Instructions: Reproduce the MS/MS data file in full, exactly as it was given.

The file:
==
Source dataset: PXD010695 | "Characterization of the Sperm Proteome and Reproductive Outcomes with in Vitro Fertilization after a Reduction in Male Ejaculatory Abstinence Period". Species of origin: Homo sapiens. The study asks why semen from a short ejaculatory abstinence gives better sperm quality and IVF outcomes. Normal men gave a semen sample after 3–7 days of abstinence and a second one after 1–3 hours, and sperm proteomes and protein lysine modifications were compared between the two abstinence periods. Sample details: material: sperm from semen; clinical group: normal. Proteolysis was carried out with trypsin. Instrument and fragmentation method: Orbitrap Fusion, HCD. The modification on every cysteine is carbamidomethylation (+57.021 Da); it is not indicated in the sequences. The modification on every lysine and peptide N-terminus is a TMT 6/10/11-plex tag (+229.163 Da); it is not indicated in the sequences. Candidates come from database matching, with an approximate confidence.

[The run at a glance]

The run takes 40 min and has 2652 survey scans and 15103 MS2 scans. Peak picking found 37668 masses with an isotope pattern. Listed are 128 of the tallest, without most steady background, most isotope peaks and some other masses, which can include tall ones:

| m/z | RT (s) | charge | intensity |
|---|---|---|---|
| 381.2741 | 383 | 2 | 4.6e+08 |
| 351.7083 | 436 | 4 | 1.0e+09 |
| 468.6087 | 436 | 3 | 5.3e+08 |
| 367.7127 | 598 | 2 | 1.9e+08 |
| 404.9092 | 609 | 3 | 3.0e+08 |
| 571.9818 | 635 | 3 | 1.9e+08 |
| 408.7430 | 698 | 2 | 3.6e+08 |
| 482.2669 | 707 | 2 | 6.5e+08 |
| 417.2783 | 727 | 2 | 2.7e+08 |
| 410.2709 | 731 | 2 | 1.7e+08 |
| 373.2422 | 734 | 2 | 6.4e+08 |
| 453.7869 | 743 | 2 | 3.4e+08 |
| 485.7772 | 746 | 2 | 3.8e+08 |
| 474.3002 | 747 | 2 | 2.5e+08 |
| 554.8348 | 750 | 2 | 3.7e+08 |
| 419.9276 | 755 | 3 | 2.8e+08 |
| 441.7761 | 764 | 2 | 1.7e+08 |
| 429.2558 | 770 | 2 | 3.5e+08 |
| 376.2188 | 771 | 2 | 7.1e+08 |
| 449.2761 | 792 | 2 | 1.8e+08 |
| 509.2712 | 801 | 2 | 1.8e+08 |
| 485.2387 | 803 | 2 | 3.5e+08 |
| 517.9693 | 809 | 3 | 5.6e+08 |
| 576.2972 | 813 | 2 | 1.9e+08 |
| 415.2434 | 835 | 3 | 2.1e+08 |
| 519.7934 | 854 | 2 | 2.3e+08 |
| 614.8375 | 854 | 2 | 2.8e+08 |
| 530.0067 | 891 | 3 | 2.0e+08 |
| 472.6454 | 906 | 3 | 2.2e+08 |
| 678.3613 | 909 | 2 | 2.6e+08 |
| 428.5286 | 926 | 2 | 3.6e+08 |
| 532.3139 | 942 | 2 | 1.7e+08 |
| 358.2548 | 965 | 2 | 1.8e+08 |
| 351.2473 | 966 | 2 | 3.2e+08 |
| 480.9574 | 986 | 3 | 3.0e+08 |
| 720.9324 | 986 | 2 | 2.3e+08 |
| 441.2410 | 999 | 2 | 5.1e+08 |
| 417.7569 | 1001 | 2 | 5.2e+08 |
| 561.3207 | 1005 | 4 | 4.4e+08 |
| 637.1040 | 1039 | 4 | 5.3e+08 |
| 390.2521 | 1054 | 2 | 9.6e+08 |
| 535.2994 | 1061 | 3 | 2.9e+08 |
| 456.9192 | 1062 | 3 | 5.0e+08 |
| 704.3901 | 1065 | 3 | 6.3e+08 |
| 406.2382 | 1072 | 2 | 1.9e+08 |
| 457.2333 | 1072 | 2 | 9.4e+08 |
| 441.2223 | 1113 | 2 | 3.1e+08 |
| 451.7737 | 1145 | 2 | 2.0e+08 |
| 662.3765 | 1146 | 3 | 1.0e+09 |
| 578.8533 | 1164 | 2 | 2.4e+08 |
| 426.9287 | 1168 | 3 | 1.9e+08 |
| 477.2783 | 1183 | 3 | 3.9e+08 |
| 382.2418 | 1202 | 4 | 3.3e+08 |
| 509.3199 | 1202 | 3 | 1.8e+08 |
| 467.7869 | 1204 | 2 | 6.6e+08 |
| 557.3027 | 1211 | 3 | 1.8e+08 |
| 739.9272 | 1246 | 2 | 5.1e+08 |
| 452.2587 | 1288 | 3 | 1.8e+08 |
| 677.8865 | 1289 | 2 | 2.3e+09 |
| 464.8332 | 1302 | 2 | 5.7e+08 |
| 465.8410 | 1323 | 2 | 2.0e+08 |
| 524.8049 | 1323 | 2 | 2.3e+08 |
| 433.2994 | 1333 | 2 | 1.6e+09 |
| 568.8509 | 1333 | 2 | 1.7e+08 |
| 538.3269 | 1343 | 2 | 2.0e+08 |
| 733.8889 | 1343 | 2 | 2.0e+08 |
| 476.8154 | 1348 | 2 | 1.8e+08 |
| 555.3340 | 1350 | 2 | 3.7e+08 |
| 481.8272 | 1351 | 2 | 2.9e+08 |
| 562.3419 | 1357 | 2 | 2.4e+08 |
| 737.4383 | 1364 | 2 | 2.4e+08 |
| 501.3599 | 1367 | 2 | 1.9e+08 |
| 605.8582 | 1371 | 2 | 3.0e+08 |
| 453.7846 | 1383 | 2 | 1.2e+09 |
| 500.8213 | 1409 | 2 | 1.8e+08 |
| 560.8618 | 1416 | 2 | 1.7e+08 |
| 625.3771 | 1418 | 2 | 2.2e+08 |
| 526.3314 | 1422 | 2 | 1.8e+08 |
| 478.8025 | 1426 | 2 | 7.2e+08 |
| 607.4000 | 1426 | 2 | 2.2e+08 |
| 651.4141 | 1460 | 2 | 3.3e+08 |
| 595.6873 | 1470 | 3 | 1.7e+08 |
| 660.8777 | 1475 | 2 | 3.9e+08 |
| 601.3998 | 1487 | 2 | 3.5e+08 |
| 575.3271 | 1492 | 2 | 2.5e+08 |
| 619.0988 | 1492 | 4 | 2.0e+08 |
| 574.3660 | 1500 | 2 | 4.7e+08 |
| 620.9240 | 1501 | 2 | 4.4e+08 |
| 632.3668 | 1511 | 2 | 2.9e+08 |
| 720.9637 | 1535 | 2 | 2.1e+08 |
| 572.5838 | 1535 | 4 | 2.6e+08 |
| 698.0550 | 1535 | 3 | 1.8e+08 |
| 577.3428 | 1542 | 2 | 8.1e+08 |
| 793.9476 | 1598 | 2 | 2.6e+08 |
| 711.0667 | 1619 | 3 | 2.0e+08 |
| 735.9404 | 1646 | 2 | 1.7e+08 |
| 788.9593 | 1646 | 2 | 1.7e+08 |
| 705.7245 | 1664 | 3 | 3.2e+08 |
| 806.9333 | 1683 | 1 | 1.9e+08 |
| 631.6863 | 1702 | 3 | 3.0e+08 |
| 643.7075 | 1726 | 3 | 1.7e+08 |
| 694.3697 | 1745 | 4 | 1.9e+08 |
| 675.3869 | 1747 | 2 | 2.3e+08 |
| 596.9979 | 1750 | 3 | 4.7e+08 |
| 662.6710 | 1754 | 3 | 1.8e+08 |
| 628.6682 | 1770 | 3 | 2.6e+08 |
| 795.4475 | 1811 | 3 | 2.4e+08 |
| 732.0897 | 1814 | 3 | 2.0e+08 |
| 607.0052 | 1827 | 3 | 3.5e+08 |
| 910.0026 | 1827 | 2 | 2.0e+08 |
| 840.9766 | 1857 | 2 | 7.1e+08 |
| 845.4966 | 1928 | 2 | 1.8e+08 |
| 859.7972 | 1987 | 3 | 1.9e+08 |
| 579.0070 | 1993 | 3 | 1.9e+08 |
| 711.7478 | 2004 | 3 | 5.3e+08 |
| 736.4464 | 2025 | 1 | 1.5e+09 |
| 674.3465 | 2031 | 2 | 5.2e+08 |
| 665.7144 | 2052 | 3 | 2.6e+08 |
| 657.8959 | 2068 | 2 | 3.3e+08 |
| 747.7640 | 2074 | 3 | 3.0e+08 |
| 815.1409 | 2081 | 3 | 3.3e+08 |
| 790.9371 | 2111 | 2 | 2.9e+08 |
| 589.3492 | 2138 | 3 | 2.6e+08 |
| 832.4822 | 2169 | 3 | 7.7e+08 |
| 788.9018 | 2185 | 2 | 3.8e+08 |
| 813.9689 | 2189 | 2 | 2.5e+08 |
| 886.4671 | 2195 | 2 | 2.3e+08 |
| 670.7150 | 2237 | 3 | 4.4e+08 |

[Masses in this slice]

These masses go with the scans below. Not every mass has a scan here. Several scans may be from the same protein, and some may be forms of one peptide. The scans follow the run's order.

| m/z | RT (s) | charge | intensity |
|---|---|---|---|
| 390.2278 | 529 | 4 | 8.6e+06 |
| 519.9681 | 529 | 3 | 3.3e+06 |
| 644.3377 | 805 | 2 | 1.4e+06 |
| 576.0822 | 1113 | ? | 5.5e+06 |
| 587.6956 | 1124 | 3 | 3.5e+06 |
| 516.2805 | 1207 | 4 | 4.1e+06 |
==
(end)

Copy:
Source dataset: PXD010695 | "Characterization of the Sperm Proteome and Reproductive Outcomes with in Vitro Fertilization after a Reduction in Male Ejaculatory Abstinence Period". Species of origin: Homo sapiens. The study asks why semen from a short ejaculatory abstinence gives better sperm quality and IVF outcomes. Normal men gave a semen sample after 3–7 days of abstinence and a second one after 1–3 hours, and sperm proteomes and protein lysine modifications were compared between the two abstinence periods. Sample details: material: sperm from semen; clinical group: normal. Proteolysis was carried out with trypsin. Instrument and fragmentation method: Orbitrap Fusion, HCD. The modification on every cysteine is carbamidomethylation (+57.021 Da); it is not indicated in the sequences. The modification on every lysine and peptide N-terminus is a TMT 6/10/11-plex tag (+229.163 Da); it is not indicated in the sequences. Candidates come from database matching, with an approximate confidence.

[The run at a glance]

The run takes 40 min and has 2652 survey scans and 15103 MS2 scans. Peak picking found 37668 masses with an isotope pattern. Listed are 128 of the tallest, without most steady background, most isotope peaks and some other masses, which can include tall ones:

| m/z | RT (s) | charge | intensity |
|---|---|---|---|
| 381.2741 | 383 | 2 | 4.6e+08 |
| 351.7083 | 436 | 4 | 1.0e+09 |
| 468.6087 | 436 | 3 | 5.3e+08 |
| 367.7127 | 598 | 2 | 1.9e+08 |
| 404.9092 | 609 | 3 | 3.0e+08 |
| 571.9818 | 635 | 3 | 1.9e+08 |
| 408.7430 | 698 | 2 | 3.6e+08 |
| 482.2669 | 707 | 2 | 6.5e+08 |
| 417.2783 | 727 | 2 | 2.7e+08 |
| 410.2709 | 731 | 2 | 1.7e+08 |
| 373.2422 | 734 | 2 | 6.4e+08 |
| 453.7869 | 743 | 2 | 3.4e+08 |
| 485.7772 | 746 | 2 | 3.8e+08 |
| 474.3002 | 747 | 2 | 2.5e+08 |
| 554.8348 | 750 | 2 | 3.7e+08 |
| 419.9276 | 755 | 3 | 2.8e+08 |
| 441.7761 | 764 | 2 | 1.7e+08 |
| 429.2558 | 770 | 2 | 3.5e+08 |
| 376.2188 | 771 | 2 | 7.1e+08 |
| 449.2761 | 792 | 2 | 1.8e+08 |
| 509.2712 | 801 | 2 | 1.8e+08 |
| 485.2387 | 803 | 2 | 3.5e+08 |
| 517.9693 | 809 | 3 | 5.6e+08 |
| 576.2972 | 813 | 2 | 1.9e+08 |
| 415.2434 | 835 | 3 | 2.1e+08 |
| 519.7934 | 854 | 2 | 2.3e+08 |
| 614.8375 | 854 | 2 | 2.8e+08 |
| 530.0067 | 891 | 3 | 2.0e+08 |
| 472.6454 | 906 | 3 | 2.2e+08 |
| 678.3613 | 909 | 2 | 2.6e+08 |
| 428.5286 | 926 | 2 | 3.6e+08 |
| 532.3139 | 942 | 2 | 1.7e+08 |
| 358.2548 | 965 | 2 | 1.8e+08 |
| 351.2473 | 966 | 2 | 3.2e+08 |
| 480.9574 | 986 | 3 | 3.0e+08 |
| 720.9324 | 986 | 2 | 2.3e+08 |
| 441.2410 | 999 | 2 | 5.1e+08 |
| 417.7569 | 1001 | 2 | 5.2e+08 |
| 561.3207 | 1005 | 4 | 4.4e+08 |
| 637.1040 | 1039 | 4 | 5.3e+08 |
| 390.2521 | 1054 | 2 | 9.6e+08 |
| 535.2994 | 1061 | 3 | 2.9e+08 |
| 456.9192 | 1062 | 3 | 5.0e+08 |
| 704.3901 | 1065 | 3 | 6.3e+08 |
| 406.2382 | 1072 | 2 | 1.9e+08 |
| 457.2333 | 1072 | 2 | 9.4e+08 |
| 441.2223 | 1113 | 2 | 3.1e+08 |
| 451.7737 | 1145 | 2 | 2.0e+08 |
| 662.3765 | 1146 | 3 | 1.0e+09 |
| 578.8533 | 1164 | 2 | 2.4e+08 |
| 426.9287 | 1168 | 3 | 1.9e+08 |
| 477.2783 | 1183 | 3 | 3.9e+08 |
| 382.2418 | 1202 | 4 | 3.3e+08 |
| 509.3199 | 1202 | 3 | 1.8e+08 |
| 467.7869 | 1204 | 2 | 6.6e+08 |
| 557.3027 | 1211 | 3 | 1.8e+08 |
| 739.9272 | 1246 | 2 | 5.1e+08 |
| 452.2587 | 1288 | 3 | 1.8e+08 |
| 677.8865 | 1289 | 2 | 2.3e+09 |
| 464.8332 | 1302 | 2 | 5.7e+08 |
| 465.8410 | 1323 | 2 | 2.0e+08 |
| 524.8049 | 1323 | 2 | 2.3e+08 |
| 433.2994 | 1333 | 2 | 1.6e+09 |
| 568.8509 | 1333 | 2 | 1.7e+08 |
| 538.3269 | 1343 | 2 | 2.0e+08 |
| 733.8889 | 1343 | 2 | 2.0e+08 |
| 476.8154 | 1348 | 2 | 1.8e+08 |
| 555.3340 | 1350 | 2 | 3.7e+08 |
| 481.8272 | 1351 | 2 | 2.9e+08 |
| 562.3419 | 1357 | 2 | 2.4e+08 |
| 737.4383 | 1364 | 2 | 2.4e+08 |
| 501.3599 | 1367 | 2 | 1.9e+08 |
| 605.8582 | 1371 | 2 | 3.0e+08 |
| 453.7846 | 1383 | 2 | 1.2e+09 |
| 500.8213 | 1409 | 2 | 1.8e+08 |
| 560.8618 | 1416 | 2 | 1.7e+08 |
| 625.3771 | 1418 | 2 | 2.2e+08 |
| 526.3314 | 1422 | 2 | 1.8e+08 |
| 478.8025 | 1426 | 2 | 7.2e+08 |
| 607.4000 | 1426 | 2 | 2.2e+08 |
| 651.4141 | 1460 | 2 | 3.3e+08 |
| 595.6873 | 1470 | 3 | 1.7e+08 |
| 660.8777 | 1475 | 2 | 3.9e+08 |
| 601.3998 | 1487 | 2 | 3.5e+08 |
| 575.3271 | 1492 | 2 | 2.5e+08 |
| 619.0988 | 1492 | 4 | 2.0e+08 |
| 574.3660 | 1500 | 2 | 4.7e+08 |
| 620.9240 | 1501 | 2 | 4.4e+08 |
| 632.3668 | 1511 | 2 | 2.9e+08 |
| 720.9637 | 1535 | 2 | 2.1e+08 |
| 572.5838 | 1535 | 4 | 2.6e+08 |
| 698.0550 | 1535 | 3 | 1.8e+08 |
| 577.3428 | 1542 | 2 | 8.1e+08 |
| 793.9476 | 1598 | 2 | 2.6e+08 |
| 711.0667 | 1619 | 3 | 2.0e+08 |
| 735.9404 | 1646 | 2 | 1.7e+08 |
| 788.9593 | 1646 | 2 | 1.7e+08 |
| 705.7245 | 1664 | 3 | 3.2e+08 |
| 806.9333 | 1683 | 1 | 1.9e+08 |
| 631.6863 | 1702 | 3 | 3.0e+08 |
| 643.7075 | 1726 | 3 | 1.7e+08 |
| 694.3697 | 1745 | 4 | 1.9e+08 |
| 675.3869 | 1747 | 2 | 2.3e+08 |
| 596.9979 | 1750 | 3 | 4.7e+08 |
| 662.6710 | 1754 | 3 | 1.8e+08 |
| 628.6682 | 1770 | 3 | 2.6e+08 |
| 795.4475 | 1811 | 3 | 2.4e+08 |
| 732.0897 | 1814 | 3 | 2.0e+08 |
| 607.0052 | 1827 | 3 | 3.5e+08 |
| 910.0026 | 1827 | 2 | 2.0e+08 |
| 840.9766 | 1857 | 2 | 7.1e+08 |
| 845.4966 | 1928 | 2 | 1.8e+08 |
| 859.7972 | 1987 | 3 | 1.9e+08 |
| 579.0070 | 1993 | 3 | 1.9e+08 |
| 711.7478 | 2004 | 3 | 5.3e+08 |
| 736.4464 | 2025 | 1 | 1.5e+09 |
| 674.3465 | 2031 | 2 | 5.2e+08 |
| 665.7144 | 2052 | 3 | 2.6e+08 |
| 657.8959 | 2068 | 2 | 3.3e+08 |
| 747.7640 | 2074 | 3 | 3.0e+08 |
| 815.1409 | 2081 | 3 | 3.3e+08 |
| 790.9371 | 2111 | 2 | 2.9e+08 |
| 589.3492 | 2138 | 3 | 2.6e+08 |
| 832.4822 | 2169 | 3 | 7.7e+08 |
| 788.9018 | 2185 | 2 | 3.8e+08 |
| 813.9689 | 2189 | 2 | 2.5e+08 |
| 886.4671 | 2195 | 2 | 2.3e+08 |
| 670.7150 | 2237 | 3 | 4.4e+08 |

[Masses in this slice]

These masses go with the scans below. Not every mass has a scan here. Several scans may be from the same protein, and some may be forms of one peptide. The scans follow the run's order.

| m/z | RT (s) | charge | intensity |
|---|---|---|---|
| 390.2278 | 529 | 4 | 8.6e+06 |
| 519.9681 | 529 | 3 | 3.3e+06 |
| 644.3377 | 805 | 2 | 1.4e+06 |
| 576.0822 | 1113 | ? | 5.5e+06 |
| 587.6956 | 1124 | 3 | 3.5e+06 |
| 516.2805 | 1207 | 4 | 4.1e+06 |